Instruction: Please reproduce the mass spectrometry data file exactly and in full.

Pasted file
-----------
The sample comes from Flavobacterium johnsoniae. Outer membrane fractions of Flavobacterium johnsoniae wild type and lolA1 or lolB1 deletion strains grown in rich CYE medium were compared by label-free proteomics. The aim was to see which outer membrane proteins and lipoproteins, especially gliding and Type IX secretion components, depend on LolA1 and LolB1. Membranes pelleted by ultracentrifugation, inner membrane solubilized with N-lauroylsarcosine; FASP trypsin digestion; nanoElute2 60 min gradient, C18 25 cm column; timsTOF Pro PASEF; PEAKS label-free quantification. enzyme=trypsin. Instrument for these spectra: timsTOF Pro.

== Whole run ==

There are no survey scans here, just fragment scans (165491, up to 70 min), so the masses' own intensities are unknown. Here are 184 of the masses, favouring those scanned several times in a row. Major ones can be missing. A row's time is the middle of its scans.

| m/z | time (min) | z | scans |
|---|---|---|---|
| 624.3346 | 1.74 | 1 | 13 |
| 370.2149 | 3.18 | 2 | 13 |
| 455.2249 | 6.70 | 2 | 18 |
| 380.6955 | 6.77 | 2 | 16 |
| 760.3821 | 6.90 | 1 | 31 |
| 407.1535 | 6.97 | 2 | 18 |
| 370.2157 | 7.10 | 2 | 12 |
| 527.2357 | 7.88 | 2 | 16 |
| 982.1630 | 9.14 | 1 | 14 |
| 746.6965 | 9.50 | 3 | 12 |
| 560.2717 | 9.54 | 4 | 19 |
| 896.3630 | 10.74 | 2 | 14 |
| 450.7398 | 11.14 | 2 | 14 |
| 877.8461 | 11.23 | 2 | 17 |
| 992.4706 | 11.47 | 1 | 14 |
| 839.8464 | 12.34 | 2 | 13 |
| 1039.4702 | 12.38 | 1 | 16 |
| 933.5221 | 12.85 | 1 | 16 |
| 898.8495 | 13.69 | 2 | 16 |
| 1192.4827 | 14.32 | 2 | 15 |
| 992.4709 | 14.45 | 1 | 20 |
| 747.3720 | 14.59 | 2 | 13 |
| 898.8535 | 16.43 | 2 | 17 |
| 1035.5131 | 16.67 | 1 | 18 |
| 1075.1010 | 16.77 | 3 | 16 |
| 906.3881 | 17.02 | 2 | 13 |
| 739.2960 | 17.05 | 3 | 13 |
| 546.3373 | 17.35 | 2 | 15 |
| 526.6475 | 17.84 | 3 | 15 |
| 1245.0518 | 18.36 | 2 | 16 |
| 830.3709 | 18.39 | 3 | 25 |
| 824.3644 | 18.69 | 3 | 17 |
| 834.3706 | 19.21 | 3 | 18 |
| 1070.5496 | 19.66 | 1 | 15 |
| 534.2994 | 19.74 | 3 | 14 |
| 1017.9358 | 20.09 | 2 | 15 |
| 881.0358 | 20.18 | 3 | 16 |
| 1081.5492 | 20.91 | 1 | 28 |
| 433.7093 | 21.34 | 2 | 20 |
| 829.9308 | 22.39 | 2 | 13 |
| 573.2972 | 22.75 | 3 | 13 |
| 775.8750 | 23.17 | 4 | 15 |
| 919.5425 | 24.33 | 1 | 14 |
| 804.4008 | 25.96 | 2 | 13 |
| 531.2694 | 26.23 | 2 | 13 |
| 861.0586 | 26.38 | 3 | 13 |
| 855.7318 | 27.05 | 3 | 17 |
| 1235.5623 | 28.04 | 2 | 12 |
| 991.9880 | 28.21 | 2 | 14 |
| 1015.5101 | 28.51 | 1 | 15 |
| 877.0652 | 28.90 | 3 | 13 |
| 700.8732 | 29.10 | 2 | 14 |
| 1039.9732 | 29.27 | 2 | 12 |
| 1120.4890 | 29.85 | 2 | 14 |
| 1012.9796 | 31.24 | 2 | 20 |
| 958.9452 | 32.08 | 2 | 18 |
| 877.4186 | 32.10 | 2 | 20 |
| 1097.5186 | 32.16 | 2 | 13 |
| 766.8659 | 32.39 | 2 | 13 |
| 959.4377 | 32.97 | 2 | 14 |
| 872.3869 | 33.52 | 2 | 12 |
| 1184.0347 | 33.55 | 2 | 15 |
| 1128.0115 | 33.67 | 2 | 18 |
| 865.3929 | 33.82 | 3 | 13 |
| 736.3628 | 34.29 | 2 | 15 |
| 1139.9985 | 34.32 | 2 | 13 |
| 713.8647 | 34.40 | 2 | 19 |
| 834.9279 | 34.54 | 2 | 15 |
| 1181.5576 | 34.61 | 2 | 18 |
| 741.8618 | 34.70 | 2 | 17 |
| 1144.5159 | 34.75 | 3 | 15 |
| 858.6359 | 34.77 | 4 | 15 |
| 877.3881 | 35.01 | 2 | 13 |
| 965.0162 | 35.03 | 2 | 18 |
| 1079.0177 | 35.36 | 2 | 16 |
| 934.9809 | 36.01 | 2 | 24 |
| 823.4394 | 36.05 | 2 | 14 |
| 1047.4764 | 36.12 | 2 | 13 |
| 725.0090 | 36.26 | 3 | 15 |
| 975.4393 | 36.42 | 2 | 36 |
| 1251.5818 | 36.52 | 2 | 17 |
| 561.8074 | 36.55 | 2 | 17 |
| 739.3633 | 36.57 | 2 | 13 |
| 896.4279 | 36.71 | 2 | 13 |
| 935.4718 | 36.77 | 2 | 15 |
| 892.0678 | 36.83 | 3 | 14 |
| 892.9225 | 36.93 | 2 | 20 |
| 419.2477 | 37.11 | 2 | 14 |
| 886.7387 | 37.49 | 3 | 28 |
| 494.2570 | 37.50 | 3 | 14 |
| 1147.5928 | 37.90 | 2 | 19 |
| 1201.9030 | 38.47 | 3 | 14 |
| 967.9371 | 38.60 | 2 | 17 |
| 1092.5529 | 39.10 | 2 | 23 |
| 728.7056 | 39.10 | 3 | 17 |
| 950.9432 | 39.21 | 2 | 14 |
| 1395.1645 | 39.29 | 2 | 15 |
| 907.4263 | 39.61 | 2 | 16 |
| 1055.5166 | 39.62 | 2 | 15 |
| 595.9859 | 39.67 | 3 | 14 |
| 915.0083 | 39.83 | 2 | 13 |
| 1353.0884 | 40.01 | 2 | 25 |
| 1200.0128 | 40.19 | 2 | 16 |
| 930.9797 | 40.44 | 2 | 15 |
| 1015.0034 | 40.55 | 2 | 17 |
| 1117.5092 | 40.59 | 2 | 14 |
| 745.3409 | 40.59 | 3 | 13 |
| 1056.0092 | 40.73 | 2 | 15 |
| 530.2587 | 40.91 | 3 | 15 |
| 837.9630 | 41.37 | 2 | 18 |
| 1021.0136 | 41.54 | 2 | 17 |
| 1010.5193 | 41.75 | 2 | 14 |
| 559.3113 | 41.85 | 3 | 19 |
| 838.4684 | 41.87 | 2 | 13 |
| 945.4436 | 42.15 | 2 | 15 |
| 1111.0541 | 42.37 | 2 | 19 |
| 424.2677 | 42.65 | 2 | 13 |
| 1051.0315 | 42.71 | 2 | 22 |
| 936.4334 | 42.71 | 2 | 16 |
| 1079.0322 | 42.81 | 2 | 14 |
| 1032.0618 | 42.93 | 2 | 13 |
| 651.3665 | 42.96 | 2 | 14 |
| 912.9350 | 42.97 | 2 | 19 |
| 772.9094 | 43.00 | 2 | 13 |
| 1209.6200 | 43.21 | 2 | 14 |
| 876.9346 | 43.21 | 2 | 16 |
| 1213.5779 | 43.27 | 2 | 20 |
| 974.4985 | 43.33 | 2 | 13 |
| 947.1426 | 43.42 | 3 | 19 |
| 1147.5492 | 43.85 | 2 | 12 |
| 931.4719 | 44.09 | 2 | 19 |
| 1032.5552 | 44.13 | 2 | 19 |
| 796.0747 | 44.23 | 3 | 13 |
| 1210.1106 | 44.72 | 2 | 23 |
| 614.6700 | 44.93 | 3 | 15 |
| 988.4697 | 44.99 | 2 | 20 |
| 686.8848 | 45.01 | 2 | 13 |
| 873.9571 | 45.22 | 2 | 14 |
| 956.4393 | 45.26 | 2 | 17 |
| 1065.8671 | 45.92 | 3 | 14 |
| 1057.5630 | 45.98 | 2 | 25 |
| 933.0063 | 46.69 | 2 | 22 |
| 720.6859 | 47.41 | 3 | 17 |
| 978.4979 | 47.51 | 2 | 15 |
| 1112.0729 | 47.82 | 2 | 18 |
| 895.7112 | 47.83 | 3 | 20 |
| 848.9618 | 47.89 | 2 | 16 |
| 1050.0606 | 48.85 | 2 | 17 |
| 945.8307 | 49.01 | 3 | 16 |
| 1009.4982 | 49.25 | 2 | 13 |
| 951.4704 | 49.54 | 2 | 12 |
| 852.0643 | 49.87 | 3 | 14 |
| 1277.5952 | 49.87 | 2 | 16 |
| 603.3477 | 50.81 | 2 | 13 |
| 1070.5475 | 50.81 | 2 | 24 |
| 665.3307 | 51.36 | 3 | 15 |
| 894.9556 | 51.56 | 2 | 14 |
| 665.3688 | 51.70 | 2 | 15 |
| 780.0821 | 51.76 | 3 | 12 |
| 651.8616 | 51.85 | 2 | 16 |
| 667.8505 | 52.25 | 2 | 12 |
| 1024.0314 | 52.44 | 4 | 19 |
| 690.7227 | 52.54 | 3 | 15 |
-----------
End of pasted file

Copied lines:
The sample comes from Flavobacterium johnsoniae. Outer membrane fractions of Flavobacterium johnsoniae wild type and lolA1 or lolB1 deletion strains grown in rich CYE medium were compared by label-free proteomics. The aim was to see which outer membrane proteins and lipoproteins, especially gliding and Type IX secretion components, depend on LolA1 and LolB1. Membranes pelleted by ultracentrifugation, inner membrane solubilized with N-lauroylsarcosine; FASP trypsin digestion; nanoElute2 60 min gradient, C18 25 cm column; timsTOF Pro PASEF; PEAKS label-free quantification. enzyme=trypsin. Instrument for these spectra: timsTOF Pro.

== Whole run ==

There are no survey scans here, just fragment scans (165491, up to 70 min), so the masses' own intensities are unknown. Here are 184 of the masses, favouring those scanned several times in a row. Major ones can be missing. A row's time is the middle of its scans.

| m/z | time (min) | z | scans |
|---|---|---|---|
| 624.3346 | 1.74 | 1 | 13 |
| 370.2149 | 3.18 | 2 | 13 |
| 455.2249 | 6.70 | 2 | 18 |
| 380.6955 | 6.77 | 2 | 16 |
| 760.3821 | 6.90 | 1 | 31 |
| 407.1535 | 6.97 | 2 | 18 |
| 370.2157 | 7.10 | 2 | 12 |
| 527.2357 | 7.88 | 2 | 16 |
| 982.1630 | 9.14 | 1 | 14 |
| 746.6965 | 9.50 | 3 | 12 |
| 560.2717 | 9.54 | 4 | 19 |
| 896.3630 | 10.74 | 2 | 14 |
| 450.7398 | 11.14 | 2 | 14 |
| 877.8461 | 11.23 | 2 | 17 |
| 992.4706 | 11.47 | 1 | 14 |
| 839.8464 | 12.34 | 2 | 13 |
| 1039.4702 | 12.38 | 1 | 16 |
| 933.5221 | 12.85 | 1 | 16 |
| 898.8495 | 13.69 | 2 | 16 |
| 1192.4827 | 14.32 | 2 | 15 |
| 992.4709 | 14.45 | 1 | 20 |
| 747.3720 | 14.59 | 2 | 13 |
| 898.8535 | 16.43 | 2 | 17 |
| 1035.5131 | 16.67 | 1 | 18 |
| 1075.1010 | 16.77 | 3 | 16 |
| 906.3881 | 17.02 | 2 | 13 |
| 739.2960 | 17.05 | 3 | 13 |
| 546.3373 | 17.35 | 2 | 15 |
| 526.6475 | 17.84 | 3 | 15 |
| 1245.0518 | 18.36 | 2 | 16 |
| 830.3709 | 18.39 | 3 | 25 |
| 824.3644 | 18.69 | 3 | 17 |
| 834.3706 | 19.21 | 3 | 18 |
| 1070.5496 | 19.66 | 1 | 15 |
| 534.2994 | 19.74 | 3 | 14 |
| 1017.9358 | 20.09 | 2 | 15 |
| 881.0358 | 20.18 | 3 | 16 |
| 1081.5492 | 20.91 | 1 | 28 |
| 433.7093 | 21.34 | 2 | 20 |
| 829.9308 | 22.39 | 2 | 13 |
| 573.2972 | 22.75 | 3 | 13 |
| 775.8750 | 23.17 | 4 | 15 |
| 919.5425 | 24.33 | 1 | 14 |
| 804.4008 | 25.96 | 2 | 13 |
| 531.2694 | 26.23 | 2 | 13 |
| 861.0586 | 26.38 | 3 | 13 |
| 855.7318 | 27.05 | 3 | 17 |
| 1235.5623 | 28.04 | 2 | 12 |
| 991.9880 | 28.21 | 2 | 14 |
| 1015.5101 | 28.51 | 1 | 15 |
| 877.0652 | 28.90 | 3 | 13 |
| 700.8732 | 29.10 | 2 | 14 |
| 1039.9732 | 29.27 | 2 | 12 |
| 1120.4890 | 29.85 | 2 | 14 |
| 1012.9796 | 31.24 | 2 | 20 |
| 958.9452 | 32.08 | 2 | 18 |
| 877.4186 | 32.10 | 2 | 20 |
| 1097.5186 | 32.16 | 2 | 13 |
| 766.8659 | 32.39 | 2 | 13 |
| 959.4377 | 32.97 | 2 | 14 |
| 872.3869 | 33.52 | 2 | 12 |
| 1184.0347 | 33.55 | 2 | 15 |
| 1128.0115 | 33.67 | 2 | 18 |
| 865.3929 | 33.82 | 3 | 13 |
| 736.3628 | 34.29 | 2 | 15 |
| 1139.9985 | 34.32 | 2 | 13 |
| 713.8647 | 34.40 | 2 | 19 |
| 834.9279 | 34.54 | 2 | 15 |
| 1181.5576 | 34.61 | 2 | 18 |
| 741.8618 | 34.70 | 2 | 17 |
| 1144.5159 | 34.75 | 3 | 15 |
| 858.6359 | 34.77 | 4 | 15 |
| 877.3881 | 35.01 | 2 | 13 |
| 965.0162 | 35.03 | 2 | 18 |
| 1079.0177 | 35.36 | 2 | 16 |
| 934.9809 | 36.01 | 2 | 24 |
| 823.4394 | 36.05 | 2 | 14 |
| 1047.4764 | 36.12 | 2 | 13 |
| 725.0090 | 36.26 | 3 | 15 |
| 975.4393 | 36.42 | 2 | 36 |
| 1251.5818 | 36.52 | 2 | 17 |
| 561.8074 | 36.55 | 2 | 17 |
| 739.3633 | 36.57 | 2 | 13 |
| 896.4279 | 36.71 | 2 | 13 |
| 935.4718 | 36.77 | 2 | 15 |
| 892.0678 | 36.83 | 3 | 14 |
| 892.9225 | 36.93 | 2 | 20 |
| 419.2477 | 37.11 | 2 | 14 |
| 886.7387 | 37.49 | 3 | 28 |
| 494.2570 | 37.50 | 3 | 14 |
| 1147.5928 | 37.90 | 2 | 19 |
| 1201.9030 | 38.47 | 3 | 14 |
| 967.9371 | 38.60 | 2 | 17 |
| 1092.5529 | 39.10 | 2 | 23 |
| 728.7056 | 39.10 | 3 | 17 |
| 950.9432 | 39.21 | 2 | 14 |
| 1395.1645 | 39.29 | 2 | 15 |
| 907.4263 | 39.61 | 2 | 16 |
| 1055.5166 | 39.62 | 2 | 15 |
| 595.9859 | 39.67 | 3 | 14 |
| 915.0083 | 39.83 | 2 | 13 |
| 1353.0884 | 40.01 | 2 | 25 |
| 1200.0128 | 40.19 | 2 | 16 |
| 930.9797 | 40.44 | 2 | 15 |
| 1015.0034 | 40.55 | 2 | 17 |
| 1117.5092 | 40.59 | 2 | 14 |
| 745.3409 | 40.59 | 3 | 13 |
| 1056.0092 | 40.73 | 2 | 15 |
| 530.2587 | 40.91 | 3 | 15 |
| 837.9630 | 41.37 | 2 | 18 |
| 1021.0136 | 41.54 | 2 | 17 |
| 1010.5193 | 41.75 | 2 | 14 |
| 559.3113 | 41.85 | 3 | 19 |
| 838.4684 | 41.87 | 2 | 13 |
| 945.4436 | 42.15 | 2 | 15 |
| 1111.0541 | 42.37 | 2 | 19 |
| 424.2677 | 42.65 | 2 | 13 |
| 1051.0315 | 42.71 | 2 | 22 |
| 936.4334 | 42.71 | 2 | 16 |
| 1079.0322 | 42.81 | 2 | 14 |
| 1032.0618 | 42.93 | 2 | 13 |
| 651.3665 | 42.96 | 2 | 14 |
| 912.9350 | 42.97 | 2 | 19 |
| 772.9094 | 43.00 | 2 | 13 |
| 1209.6200 | 43.21 | 2 | 14 |
| 876.9346 | 43.21 | 2 | 16 |
| 1213.5779 | 43.27 | 2 | 20 |
| 974.4985 | 43.33 | 2 | 13 |
| 947.1426 | 43.42 | 3 | 19 |
| 1147.5492 | 43.85 | 2 | 12 |
| 931.4719 | 44.09 | 2 | 19 |
| 1032.5552 | 44.13 | 2 | 19 |
| 796.0747 | 44.23 | 3 | 13 |
| 1210.1106 | 44.72 | 2 | 23 |
| 614.6700 | 44.93 | 3 | 15 |
| 988.4697 | 44.99 | 2 | 20 |
| 686.8848 | 45.01 | 2 | 13 |
| 873.9571 | 45.22 | 2 | 14 |
| 956.4393 | 45.26 | 2 | 17 |
| 1065.8671 | 45.92 | 3 | 14 |
| 1057.5630 | 45.98 | 2 | 25 |
| 933.0063 | 46.69 | 2 | 22 |
| 720.6859 | 47.41 | 3 | 17 |
| 978.4979 | 47.51 | 2 | 15 |
| 1112.0729 | 47.82 | 2 | 18 |
| 895.7112 | 47.83 | 3 | 20 |
| 848.9618 | 47.89 | 2 | 16 |
| 1050.0606 | 48.85 | 2 | 17 |
| 945.8307 | 49.01 | 3 | 16 |
| 1009.4982 | 49.25 | 2 | 13 |
| 951.4704 | 49.54 | 2 | 12 |
| 852.0643 | 49.87 | 3 | 14 |
| 1277.5952 | 49.87 | 2 | 16 |
| 603.3477 | 50.81 | 2 | 13 |
| 1070.5475 | 50.81 | 2 | 24 |
| 665.3307 | 51.36 | 3 | 15 |
| 894.9556 | 51.56 | 2 | 14 |
| 665.3688 | 51.70 | 2 | 15 |
| 780.0821 | 51.76 | 3 | 12 |
| 651.8616 | 51.85 | 2 | 16 |
| 667.8505 | 52.25 | 2 | 12 |
| 1024.0314 | 52.44 | 4 | 19 |
| 690.7227 | 52.54 | 3 | 15 |